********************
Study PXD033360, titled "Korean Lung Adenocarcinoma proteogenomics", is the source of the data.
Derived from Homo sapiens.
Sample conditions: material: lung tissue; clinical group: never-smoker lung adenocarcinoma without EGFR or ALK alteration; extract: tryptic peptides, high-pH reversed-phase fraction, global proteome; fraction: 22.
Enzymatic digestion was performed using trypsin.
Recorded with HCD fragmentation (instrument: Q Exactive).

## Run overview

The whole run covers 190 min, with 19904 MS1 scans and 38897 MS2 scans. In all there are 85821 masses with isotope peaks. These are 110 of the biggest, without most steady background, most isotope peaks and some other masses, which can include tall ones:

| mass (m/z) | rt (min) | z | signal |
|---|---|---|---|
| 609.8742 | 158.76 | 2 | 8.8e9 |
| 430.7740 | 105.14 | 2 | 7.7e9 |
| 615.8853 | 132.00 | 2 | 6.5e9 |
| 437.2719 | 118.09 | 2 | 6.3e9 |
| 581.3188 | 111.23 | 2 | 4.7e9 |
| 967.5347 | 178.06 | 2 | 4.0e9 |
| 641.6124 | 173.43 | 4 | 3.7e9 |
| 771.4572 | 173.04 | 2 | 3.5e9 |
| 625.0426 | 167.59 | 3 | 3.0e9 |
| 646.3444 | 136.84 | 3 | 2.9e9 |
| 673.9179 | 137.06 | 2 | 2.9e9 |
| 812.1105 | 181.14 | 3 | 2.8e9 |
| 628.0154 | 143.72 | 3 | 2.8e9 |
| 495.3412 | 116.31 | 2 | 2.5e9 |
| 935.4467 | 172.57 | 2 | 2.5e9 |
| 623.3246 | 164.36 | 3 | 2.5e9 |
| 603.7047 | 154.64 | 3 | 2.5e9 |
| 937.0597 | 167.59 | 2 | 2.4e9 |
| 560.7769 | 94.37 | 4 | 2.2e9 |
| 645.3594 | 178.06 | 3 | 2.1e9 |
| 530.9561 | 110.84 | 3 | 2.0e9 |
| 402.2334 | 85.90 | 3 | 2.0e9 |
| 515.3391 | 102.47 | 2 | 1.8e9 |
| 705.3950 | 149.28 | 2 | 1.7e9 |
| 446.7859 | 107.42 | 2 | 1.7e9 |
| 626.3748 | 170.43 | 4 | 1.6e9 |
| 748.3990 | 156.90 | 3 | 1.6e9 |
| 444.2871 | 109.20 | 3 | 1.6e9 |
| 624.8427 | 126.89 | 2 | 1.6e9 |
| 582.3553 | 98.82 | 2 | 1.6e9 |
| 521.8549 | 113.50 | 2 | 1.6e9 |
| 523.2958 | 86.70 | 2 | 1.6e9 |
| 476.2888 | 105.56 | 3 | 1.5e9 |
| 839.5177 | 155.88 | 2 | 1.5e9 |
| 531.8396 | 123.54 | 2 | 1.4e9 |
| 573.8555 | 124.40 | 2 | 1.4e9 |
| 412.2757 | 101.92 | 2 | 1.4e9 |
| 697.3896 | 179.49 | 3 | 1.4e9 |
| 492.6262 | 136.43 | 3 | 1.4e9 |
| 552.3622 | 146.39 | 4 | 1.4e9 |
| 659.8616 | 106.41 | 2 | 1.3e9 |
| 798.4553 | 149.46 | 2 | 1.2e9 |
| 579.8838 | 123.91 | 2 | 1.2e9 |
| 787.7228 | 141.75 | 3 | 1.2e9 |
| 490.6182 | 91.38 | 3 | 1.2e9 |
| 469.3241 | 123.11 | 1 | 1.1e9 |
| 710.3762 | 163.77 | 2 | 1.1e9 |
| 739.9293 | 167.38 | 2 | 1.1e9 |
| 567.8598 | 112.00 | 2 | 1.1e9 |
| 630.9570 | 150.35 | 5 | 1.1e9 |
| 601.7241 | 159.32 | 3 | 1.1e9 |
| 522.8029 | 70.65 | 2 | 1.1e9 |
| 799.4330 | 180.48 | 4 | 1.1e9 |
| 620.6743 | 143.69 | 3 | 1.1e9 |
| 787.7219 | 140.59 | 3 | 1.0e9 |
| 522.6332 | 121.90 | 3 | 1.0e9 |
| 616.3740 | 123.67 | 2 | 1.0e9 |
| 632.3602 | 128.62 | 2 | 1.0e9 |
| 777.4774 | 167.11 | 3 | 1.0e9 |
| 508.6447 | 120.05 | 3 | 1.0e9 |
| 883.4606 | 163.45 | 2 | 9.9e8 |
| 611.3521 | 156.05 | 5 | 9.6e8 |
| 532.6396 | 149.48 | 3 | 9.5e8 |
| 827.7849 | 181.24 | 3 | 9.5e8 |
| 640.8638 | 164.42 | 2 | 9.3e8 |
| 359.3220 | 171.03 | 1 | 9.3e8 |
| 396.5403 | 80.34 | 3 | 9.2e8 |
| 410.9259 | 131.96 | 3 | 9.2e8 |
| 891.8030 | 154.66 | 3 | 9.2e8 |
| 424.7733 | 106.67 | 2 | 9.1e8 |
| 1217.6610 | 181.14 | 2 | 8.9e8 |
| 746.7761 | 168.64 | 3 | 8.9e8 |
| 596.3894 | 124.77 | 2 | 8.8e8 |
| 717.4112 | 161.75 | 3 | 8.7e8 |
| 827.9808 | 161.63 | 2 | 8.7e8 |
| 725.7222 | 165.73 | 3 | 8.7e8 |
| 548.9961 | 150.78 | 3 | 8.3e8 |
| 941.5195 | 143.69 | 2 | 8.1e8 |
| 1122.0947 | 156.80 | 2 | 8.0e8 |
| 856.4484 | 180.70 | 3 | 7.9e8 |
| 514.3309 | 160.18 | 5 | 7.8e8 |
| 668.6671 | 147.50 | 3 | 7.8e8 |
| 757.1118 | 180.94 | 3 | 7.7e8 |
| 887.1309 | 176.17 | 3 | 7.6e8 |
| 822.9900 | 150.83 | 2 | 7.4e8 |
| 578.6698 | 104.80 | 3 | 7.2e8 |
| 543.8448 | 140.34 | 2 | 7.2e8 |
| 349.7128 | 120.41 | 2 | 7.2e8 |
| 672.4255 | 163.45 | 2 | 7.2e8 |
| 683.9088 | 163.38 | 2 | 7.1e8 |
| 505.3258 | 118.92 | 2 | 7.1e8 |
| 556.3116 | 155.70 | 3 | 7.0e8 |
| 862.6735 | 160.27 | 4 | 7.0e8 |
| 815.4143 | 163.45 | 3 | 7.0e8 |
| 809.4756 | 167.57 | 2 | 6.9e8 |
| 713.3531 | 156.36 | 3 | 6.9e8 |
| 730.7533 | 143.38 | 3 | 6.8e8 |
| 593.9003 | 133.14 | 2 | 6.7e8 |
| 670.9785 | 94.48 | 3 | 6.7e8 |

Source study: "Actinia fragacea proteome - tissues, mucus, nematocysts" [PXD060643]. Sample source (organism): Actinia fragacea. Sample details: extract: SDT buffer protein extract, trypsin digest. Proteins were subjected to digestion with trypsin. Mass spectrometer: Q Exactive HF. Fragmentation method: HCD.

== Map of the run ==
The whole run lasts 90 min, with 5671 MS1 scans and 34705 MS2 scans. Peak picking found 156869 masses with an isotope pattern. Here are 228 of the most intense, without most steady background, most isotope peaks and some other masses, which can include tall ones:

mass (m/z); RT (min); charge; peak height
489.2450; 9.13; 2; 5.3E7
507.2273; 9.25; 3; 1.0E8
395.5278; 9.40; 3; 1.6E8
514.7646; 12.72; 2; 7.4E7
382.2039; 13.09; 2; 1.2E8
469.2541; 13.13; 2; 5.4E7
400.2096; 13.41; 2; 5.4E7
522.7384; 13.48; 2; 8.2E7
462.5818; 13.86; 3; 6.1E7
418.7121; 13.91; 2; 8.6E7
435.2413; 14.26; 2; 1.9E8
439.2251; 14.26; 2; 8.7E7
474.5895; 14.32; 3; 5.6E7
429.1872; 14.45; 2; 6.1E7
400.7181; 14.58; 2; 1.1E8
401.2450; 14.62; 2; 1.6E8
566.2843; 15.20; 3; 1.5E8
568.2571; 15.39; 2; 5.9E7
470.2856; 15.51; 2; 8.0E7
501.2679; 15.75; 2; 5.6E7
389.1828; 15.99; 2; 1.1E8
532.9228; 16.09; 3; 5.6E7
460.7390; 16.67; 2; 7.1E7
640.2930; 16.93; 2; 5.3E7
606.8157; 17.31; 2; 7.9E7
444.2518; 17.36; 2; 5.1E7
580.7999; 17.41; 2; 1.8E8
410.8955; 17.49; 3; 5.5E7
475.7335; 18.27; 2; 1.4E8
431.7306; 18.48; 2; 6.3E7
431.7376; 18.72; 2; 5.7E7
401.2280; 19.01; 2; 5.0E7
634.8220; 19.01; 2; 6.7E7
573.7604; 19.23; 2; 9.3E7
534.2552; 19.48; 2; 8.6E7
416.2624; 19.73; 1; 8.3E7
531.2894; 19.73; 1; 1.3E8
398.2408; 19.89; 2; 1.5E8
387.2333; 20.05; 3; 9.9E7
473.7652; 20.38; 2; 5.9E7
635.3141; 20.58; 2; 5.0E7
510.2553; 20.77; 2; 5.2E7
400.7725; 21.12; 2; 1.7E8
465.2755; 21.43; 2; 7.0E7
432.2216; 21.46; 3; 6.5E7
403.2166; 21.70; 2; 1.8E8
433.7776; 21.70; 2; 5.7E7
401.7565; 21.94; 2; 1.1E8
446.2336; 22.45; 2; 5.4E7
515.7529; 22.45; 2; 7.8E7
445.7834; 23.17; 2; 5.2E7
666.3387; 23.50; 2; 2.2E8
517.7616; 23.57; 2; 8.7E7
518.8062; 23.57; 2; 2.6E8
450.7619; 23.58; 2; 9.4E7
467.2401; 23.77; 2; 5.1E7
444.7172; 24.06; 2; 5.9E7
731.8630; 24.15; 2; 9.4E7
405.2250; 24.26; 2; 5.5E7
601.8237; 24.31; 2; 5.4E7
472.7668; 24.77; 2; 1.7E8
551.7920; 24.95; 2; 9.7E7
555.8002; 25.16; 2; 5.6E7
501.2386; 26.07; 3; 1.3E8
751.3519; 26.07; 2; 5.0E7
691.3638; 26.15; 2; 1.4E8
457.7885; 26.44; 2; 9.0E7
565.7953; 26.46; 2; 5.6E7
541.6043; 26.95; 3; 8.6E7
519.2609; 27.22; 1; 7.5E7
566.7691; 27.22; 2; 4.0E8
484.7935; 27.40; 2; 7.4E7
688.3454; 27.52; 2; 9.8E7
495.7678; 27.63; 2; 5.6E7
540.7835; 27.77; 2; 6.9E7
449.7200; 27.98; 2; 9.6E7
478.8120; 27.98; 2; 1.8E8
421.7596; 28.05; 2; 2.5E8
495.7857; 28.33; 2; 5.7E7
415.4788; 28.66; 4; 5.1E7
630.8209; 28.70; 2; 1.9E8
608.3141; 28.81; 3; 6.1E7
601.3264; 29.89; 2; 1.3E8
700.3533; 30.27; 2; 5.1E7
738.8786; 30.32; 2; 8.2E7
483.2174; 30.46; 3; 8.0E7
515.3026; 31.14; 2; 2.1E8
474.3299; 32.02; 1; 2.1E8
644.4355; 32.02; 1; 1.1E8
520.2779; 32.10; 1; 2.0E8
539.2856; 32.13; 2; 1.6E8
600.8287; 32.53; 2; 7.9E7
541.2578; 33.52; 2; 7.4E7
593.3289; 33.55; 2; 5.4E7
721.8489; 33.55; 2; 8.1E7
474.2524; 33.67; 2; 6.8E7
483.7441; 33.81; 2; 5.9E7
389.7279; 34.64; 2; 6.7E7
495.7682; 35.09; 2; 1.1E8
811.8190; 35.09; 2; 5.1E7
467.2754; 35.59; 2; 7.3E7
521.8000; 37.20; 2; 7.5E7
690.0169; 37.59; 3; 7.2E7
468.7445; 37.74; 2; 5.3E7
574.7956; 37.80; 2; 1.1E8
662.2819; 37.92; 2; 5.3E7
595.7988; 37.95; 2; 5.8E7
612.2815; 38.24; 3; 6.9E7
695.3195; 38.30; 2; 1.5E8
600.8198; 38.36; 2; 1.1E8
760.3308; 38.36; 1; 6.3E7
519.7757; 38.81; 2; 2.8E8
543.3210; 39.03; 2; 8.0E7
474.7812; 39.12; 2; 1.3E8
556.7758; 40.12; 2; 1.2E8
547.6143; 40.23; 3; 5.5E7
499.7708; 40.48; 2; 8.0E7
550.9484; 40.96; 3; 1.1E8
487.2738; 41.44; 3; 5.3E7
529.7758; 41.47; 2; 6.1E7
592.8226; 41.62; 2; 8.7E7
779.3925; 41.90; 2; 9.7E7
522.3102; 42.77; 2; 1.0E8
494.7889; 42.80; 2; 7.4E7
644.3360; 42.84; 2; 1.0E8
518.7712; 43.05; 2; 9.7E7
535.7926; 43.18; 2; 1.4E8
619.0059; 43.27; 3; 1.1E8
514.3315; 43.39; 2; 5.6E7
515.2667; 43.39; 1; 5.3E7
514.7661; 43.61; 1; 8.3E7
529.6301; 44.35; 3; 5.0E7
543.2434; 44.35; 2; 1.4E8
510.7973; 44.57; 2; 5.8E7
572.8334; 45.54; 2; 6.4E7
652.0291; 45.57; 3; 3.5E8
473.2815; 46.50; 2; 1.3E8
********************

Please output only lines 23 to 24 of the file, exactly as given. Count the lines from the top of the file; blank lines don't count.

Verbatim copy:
| 495.3412 | 116.31 | 2 | 2.5e9 |
| 935.4467 | 172.57 | 2 | 2.5e9 |